There are all kinds of cute memes on social media about sheltering in, washing hands, and any other thing to make us try to smile.  I saw a meme that said we should recite the Lord’s Prayer while washing our hands, and it would be the right length of time for a good hand washing.  Shortly after that I went into the bathroom in a restaurant, and while I was washing my hands, I silently said the Lord’s Prayer, and then when I was finished I realized, that many people kneel when they pray, so what would that look like.  I made this meme and posted it on my Facebook page, because it still makes me smile when I read it.

Wash hands

shoppingDennis and I are sheltered in at our home in Arizona.  We have plenty of food in the refrigerator, freezer, and pantry to get us through a few weeks.  We have toilet paper.  We didn’t buy any, but we have a few packages for our two bathrooms, and now not having any guests visit, it should last a while.

I get up in the morning and I turn the news on the television.  I watch for a short time, because I find it stressful to watch for too long.  If something new or important happens, I get a notice on my phone and I can turn on the TVnews then.  I am relatively calm.  I am also sad.  I think about those who have compromised immune systems.  I think about those in nursing homes who cannot see their families, and they were lonely before, and now they are extremely lonely.  I think about the homeless and wonder how they can shelter when they have no place to shelter, or don’t desire to shelter.  I especially think about my children and their children.  I don’t live near any of them.  

I am not a big telephone person.  When I bought my new iPhone a few months ago, I walked into the Apple store and told them I needed a new camera!  Yeah, that’s what I use my phone for 99% of the time.  It has now become my communication devise again.  Yesterday I was on the phone with my sister.  She is a widow living alone.  She is having minimal contact with her one family in her vicinity, and she is stressed.

Venues that hold many people are temporarily closing.  The larger churches are streaming their worship service online.  I watched two this weekend.  The one that doesn’t usually stream had some difficulty with their streaming.  The church in Missouri that we attend, always stream their services, and the pastor, although speaking in front of an empty auditorium that holds about 2,000, looked like he was speaking to people in person—he was totally comfortable.  I remember once last year when there was a major ice storm, they cancelled in person services and streamed.  I guess he had practice for bookwhat is happening today.  Thank God for technology that we can connect with our worship, talk with friends through social media, go shopping, download books.  Only twenty years ago, this would not have been possible.  

What am I doing while sheltered in our home?  I have my book, “In Awe,” to read.  I have a couple other books downloaded on my Kindle app on my iPhone.  I am working on a quilt.  We have been taking walks outdoors along the walking paths in our neighborhood.  I have a lot of food in the house and if I get really bored, I may try some new recipes.  Of course there is the television.  Not only do we have cable, we have an Apple TV hooked up, that allows me to watch Apple TV, Netflix, Prime Video, YouTube, and various other streaming apps. So far I have filled my days well.  There is plenty to do here.

IMG_2019What I will miss is seeing people in person.  I am energized by being in the presence of people.  I love interacting in person, but that is temporarily stopped.  It is just for a period of time.  It is not forever.  It seems like a minor sacrifice compared to the sacrifices our military makes every day for us, or our families in the past during times of war.  We will get through this.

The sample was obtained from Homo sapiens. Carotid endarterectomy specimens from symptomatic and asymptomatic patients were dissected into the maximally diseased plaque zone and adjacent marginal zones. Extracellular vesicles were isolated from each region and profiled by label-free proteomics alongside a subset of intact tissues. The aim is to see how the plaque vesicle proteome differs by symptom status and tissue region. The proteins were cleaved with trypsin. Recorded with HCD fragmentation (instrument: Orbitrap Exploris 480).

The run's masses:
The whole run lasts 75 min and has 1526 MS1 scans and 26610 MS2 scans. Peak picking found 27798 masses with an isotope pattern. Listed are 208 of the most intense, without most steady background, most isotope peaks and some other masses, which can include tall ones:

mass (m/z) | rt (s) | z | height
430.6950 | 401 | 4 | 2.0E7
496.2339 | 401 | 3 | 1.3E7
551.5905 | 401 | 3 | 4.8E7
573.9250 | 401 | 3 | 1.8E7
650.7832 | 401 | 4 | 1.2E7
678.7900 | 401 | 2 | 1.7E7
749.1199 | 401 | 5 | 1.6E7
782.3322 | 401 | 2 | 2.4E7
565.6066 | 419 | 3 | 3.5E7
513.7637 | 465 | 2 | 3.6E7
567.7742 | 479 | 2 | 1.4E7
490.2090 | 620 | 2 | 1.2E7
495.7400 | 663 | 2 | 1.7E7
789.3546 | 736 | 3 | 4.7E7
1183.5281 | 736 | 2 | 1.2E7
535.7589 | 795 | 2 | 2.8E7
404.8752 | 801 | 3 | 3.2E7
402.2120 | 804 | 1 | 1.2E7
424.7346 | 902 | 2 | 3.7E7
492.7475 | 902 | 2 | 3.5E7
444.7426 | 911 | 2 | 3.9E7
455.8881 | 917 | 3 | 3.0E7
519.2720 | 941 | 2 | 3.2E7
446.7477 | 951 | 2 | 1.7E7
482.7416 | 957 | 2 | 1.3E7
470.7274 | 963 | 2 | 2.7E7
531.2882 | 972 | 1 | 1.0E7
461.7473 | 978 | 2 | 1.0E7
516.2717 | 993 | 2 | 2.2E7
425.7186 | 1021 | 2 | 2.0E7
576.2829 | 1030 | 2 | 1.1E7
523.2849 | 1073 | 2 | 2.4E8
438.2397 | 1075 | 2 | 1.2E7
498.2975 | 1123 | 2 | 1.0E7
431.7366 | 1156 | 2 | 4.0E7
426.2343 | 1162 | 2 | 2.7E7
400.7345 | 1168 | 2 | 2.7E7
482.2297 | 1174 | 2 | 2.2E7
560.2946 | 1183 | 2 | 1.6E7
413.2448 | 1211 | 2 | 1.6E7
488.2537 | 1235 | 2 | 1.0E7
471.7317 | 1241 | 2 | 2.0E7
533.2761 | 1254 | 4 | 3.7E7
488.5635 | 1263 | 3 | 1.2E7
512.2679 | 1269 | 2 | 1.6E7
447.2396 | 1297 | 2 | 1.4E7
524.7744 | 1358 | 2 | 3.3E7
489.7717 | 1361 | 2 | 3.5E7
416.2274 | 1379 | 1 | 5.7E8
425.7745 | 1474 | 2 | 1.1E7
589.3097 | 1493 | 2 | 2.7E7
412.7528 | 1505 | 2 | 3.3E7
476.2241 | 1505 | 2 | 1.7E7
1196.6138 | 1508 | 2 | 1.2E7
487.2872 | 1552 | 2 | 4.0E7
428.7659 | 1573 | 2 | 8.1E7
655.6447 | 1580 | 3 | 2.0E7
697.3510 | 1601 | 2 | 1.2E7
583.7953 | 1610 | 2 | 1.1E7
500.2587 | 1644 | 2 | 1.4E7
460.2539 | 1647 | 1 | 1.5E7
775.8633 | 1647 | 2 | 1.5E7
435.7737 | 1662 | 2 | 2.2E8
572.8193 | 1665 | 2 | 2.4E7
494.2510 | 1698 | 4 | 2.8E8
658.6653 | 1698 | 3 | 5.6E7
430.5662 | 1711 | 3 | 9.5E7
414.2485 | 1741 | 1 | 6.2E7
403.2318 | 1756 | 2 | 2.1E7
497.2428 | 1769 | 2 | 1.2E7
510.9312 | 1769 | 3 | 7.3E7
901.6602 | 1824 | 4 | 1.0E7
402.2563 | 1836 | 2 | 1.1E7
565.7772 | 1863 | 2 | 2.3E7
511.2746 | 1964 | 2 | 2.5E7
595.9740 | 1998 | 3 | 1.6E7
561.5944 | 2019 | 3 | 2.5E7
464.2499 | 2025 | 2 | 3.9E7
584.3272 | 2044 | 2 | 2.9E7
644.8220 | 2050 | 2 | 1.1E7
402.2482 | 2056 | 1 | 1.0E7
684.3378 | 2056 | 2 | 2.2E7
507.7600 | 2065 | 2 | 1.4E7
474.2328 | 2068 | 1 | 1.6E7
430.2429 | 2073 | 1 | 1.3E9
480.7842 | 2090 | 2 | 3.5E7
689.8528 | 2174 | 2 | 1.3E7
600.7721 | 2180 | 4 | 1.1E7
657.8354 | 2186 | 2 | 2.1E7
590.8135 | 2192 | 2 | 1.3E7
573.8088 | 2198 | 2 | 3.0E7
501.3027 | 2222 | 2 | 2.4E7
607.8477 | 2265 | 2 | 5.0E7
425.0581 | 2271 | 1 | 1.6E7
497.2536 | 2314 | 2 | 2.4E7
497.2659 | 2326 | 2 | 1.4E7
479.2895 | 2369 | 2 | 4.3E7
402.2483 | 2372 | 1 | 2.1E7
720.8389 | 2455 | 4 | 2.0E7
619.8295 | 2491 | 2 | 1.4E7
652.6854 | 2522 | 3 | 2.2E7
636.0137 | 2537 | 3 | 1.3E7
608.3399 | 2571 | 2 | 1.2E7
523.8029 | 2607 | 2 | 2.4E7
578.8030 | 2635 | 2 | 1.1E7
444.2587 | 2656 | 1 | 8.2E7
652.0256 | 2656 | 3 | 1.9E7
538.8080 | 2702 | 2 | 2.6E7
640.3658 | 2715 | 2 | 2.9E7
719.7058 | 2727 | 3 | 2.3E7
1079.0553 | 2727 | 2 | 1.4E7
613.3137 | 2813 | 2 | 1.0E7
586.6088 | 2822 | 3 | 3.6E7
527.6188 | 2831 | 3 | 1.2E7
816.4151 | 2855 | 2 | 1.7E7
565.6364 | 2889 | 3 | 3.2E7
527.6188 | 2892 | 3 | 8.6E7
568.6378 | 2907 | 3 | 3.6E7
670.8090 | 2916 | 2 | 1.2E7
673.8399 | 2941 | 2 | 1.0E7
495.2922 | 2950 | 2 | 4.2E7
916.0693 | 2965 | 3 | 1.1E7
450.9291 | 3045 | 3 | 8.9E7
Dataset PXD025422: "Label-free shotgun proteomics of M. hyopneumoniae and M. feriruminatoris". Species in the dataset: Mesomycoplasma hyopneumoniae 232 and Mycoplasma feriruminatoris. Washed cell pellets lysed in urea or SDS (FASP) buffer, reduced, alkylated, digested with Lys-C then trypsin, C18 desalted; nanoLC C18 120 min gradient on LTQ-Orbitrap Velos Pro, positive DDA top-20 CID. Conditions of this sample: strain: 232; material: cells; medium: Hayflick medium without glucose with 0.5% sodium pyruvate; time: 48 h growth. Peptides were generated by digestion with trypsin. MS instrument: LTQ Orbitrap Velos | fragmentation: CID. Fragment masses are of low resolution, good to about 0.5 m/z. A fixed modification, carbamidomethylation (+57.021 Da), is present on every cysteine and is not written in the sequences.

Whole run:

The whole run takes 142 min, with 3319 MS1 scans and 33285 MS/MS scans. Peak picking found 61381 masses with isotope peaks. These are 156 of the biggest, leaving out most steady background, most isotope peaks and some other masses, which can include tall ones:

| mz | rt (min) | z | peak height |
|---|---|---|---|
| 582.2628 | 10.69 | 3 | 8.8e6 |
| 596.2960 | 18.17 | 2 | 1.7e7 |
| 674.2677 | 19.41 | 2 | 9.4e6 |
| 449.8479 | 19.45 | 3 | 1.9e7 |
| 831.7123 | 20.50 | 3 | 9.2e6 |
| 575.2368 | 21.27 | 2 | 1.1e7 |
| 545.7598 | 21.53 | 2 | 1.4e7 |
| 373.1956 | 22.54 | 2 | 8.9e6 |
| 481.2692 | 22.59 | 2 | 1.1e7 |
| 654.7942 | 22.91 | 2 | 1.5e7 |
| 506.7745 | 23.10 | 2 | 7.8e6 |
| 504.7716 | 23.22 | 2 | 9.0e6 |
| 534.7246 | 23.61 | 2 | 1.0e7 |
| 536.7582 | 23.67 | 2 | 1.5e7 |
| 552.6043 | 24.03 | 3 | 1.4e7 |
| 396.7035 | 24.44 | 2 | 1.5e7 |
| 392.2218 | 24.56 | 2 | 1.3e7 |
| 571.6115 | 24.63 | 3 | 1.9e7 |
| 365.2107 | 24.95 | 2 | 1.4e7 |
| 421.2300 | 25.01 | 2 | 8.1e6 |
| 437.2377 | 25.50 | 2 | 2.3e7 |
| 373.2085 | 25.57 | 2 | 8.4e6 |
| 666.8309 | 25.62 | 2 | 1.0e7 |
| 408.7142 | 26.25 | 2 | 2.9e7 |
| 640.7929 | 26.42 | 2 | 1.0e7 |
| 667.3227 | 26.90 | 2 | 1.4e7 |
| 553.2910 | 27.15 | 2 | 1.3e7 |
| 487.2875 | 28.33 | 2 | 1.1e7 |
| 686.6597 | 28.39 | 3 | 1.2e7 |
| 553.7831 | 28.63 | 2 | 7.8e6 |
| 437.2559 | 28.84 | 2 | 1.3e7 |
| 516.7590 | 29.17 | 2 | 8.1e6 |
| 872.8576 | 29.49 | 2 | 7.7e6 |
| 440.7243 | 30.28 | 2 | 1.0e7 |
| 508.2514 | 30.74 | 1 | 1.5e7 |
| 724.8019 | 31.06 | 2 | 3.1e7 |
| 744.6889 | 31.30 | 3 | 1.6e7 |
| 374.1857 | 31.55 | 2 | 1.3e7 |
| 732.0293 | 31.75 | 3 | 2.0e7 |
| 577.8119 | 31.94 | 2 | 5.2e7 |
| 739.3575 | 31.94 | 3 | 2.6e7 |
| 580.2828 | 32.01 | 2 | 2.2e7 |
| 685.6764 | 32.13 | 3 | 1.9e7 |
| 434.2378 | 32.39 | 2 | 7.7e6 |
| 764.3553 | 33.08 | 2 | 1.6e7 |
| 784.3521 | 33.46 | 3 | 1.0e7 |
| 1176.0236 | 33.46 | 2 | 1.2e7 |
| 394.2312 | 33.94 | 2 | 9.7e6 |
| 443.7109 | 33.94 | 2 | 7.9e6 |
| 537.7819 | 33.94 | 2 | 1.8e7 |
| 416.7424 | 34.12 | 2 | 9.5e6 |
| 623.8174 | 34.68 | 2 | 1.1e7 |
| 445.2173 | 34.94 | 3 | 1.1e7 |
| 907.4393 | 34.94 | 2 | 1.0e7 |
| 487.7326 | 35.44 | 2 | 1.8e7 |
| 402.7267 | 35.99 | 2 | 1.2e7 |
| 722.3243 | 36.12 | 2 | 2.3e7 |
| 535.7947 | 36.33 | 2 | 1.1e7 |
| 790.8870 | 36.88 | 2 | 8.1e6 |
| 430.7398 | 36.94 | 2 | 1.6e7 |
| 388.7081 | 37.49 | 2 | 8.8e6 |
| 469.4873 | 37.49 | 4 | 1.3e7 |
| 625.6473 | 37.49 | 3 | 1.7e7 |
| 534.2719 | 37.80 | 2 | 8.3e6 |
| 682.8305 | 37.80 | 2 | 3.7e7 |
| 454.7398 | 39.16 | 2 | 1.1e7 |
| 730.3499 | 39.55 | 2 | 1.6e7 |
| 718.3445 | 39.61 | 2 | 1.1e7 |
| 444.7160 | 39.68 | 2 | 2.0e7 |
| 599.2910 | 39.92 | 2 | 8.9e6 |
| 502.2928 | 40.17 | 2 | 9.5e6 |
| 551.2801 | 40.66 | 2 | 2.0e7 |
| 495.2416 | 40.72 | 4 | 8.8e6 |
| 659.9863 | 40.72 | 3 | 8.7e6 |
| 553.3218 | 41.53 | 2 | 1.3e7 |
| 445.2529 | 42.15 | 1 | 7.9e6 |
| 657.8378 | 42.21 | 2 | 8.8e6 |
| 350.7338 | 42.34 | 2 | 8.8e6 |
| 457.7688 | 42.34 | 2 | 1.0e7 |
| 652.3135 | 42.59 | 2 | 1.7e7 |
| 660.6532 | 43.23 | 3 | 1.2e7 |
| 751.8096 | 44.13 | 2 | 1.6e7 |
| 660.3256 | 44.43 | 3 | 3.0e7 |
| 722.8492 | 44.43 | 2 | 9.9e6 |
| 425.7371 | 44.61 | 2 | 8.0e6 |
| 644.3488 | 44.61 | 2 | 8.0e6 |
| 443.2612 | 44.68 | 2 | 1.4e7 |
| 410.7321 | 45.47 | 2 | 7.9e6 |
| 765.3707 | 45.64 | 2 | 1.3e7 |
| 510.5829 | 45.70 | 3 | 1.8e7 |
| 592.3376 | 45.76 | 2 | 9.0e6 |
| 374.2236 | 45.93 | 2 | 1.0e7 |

I believe that God is sovereign and loving.  He will hold us in place if we seek him.  He can give us peace that passes understanding.  On that note, I shall stop, because I want the last thought in your head to be one of encouragement. verse

 

 

Childlike Curiosity

bookI have been privileged with being an Ambassador for John O’Leary’s new book, In Awe, which will be released in May.  I have received my advance copy, and have started reading.  I am not very far in the book.  I related to his description about curiosity.  As we grow older, we tend not to ask all the questions we did as a youngster.  Think about that.  Have you noticed how much your toddler child or grandchild asks questions after questions.  I had a niece who when she was small, would follow my older (school age) boys around and ask them “Why?” Almost continually about whatever they were doing or talking about.  They called her the “why” cousin.  She was curious, and she was not afraid to ask why.

As we get older that behavior slows down.  I don’t think it is because we got the answers, because we never always have the answers.  In my household, as a child, if I asked the question, “Why?,” my parents’ answer was a simple “Because I said so.”  I understand that answer, because as a parent, there are just some things we have to put our foot down about, and no matter how many “why’s” we are asked or how many times we might explain the reasoning, a parent gets to make the rules.

My brain is a questioning brain.  I tend to question most everything in my life.  In the business world, I always looked for a better way to do things—why are we doing it this way?  Is there a better way?  I had a “bad” habit of looking past the decision to try to understand how it would affect the workflow or the employees.  In one of the recommendations given on LinkedIn, my former boss wrote, “Andrea had a knack for anticipating questions that someone may have had on a topic of discussion…to the point that before anyone could think of a question, Andrea would address all facets of the topic to give her audience a full scope of what to expect.”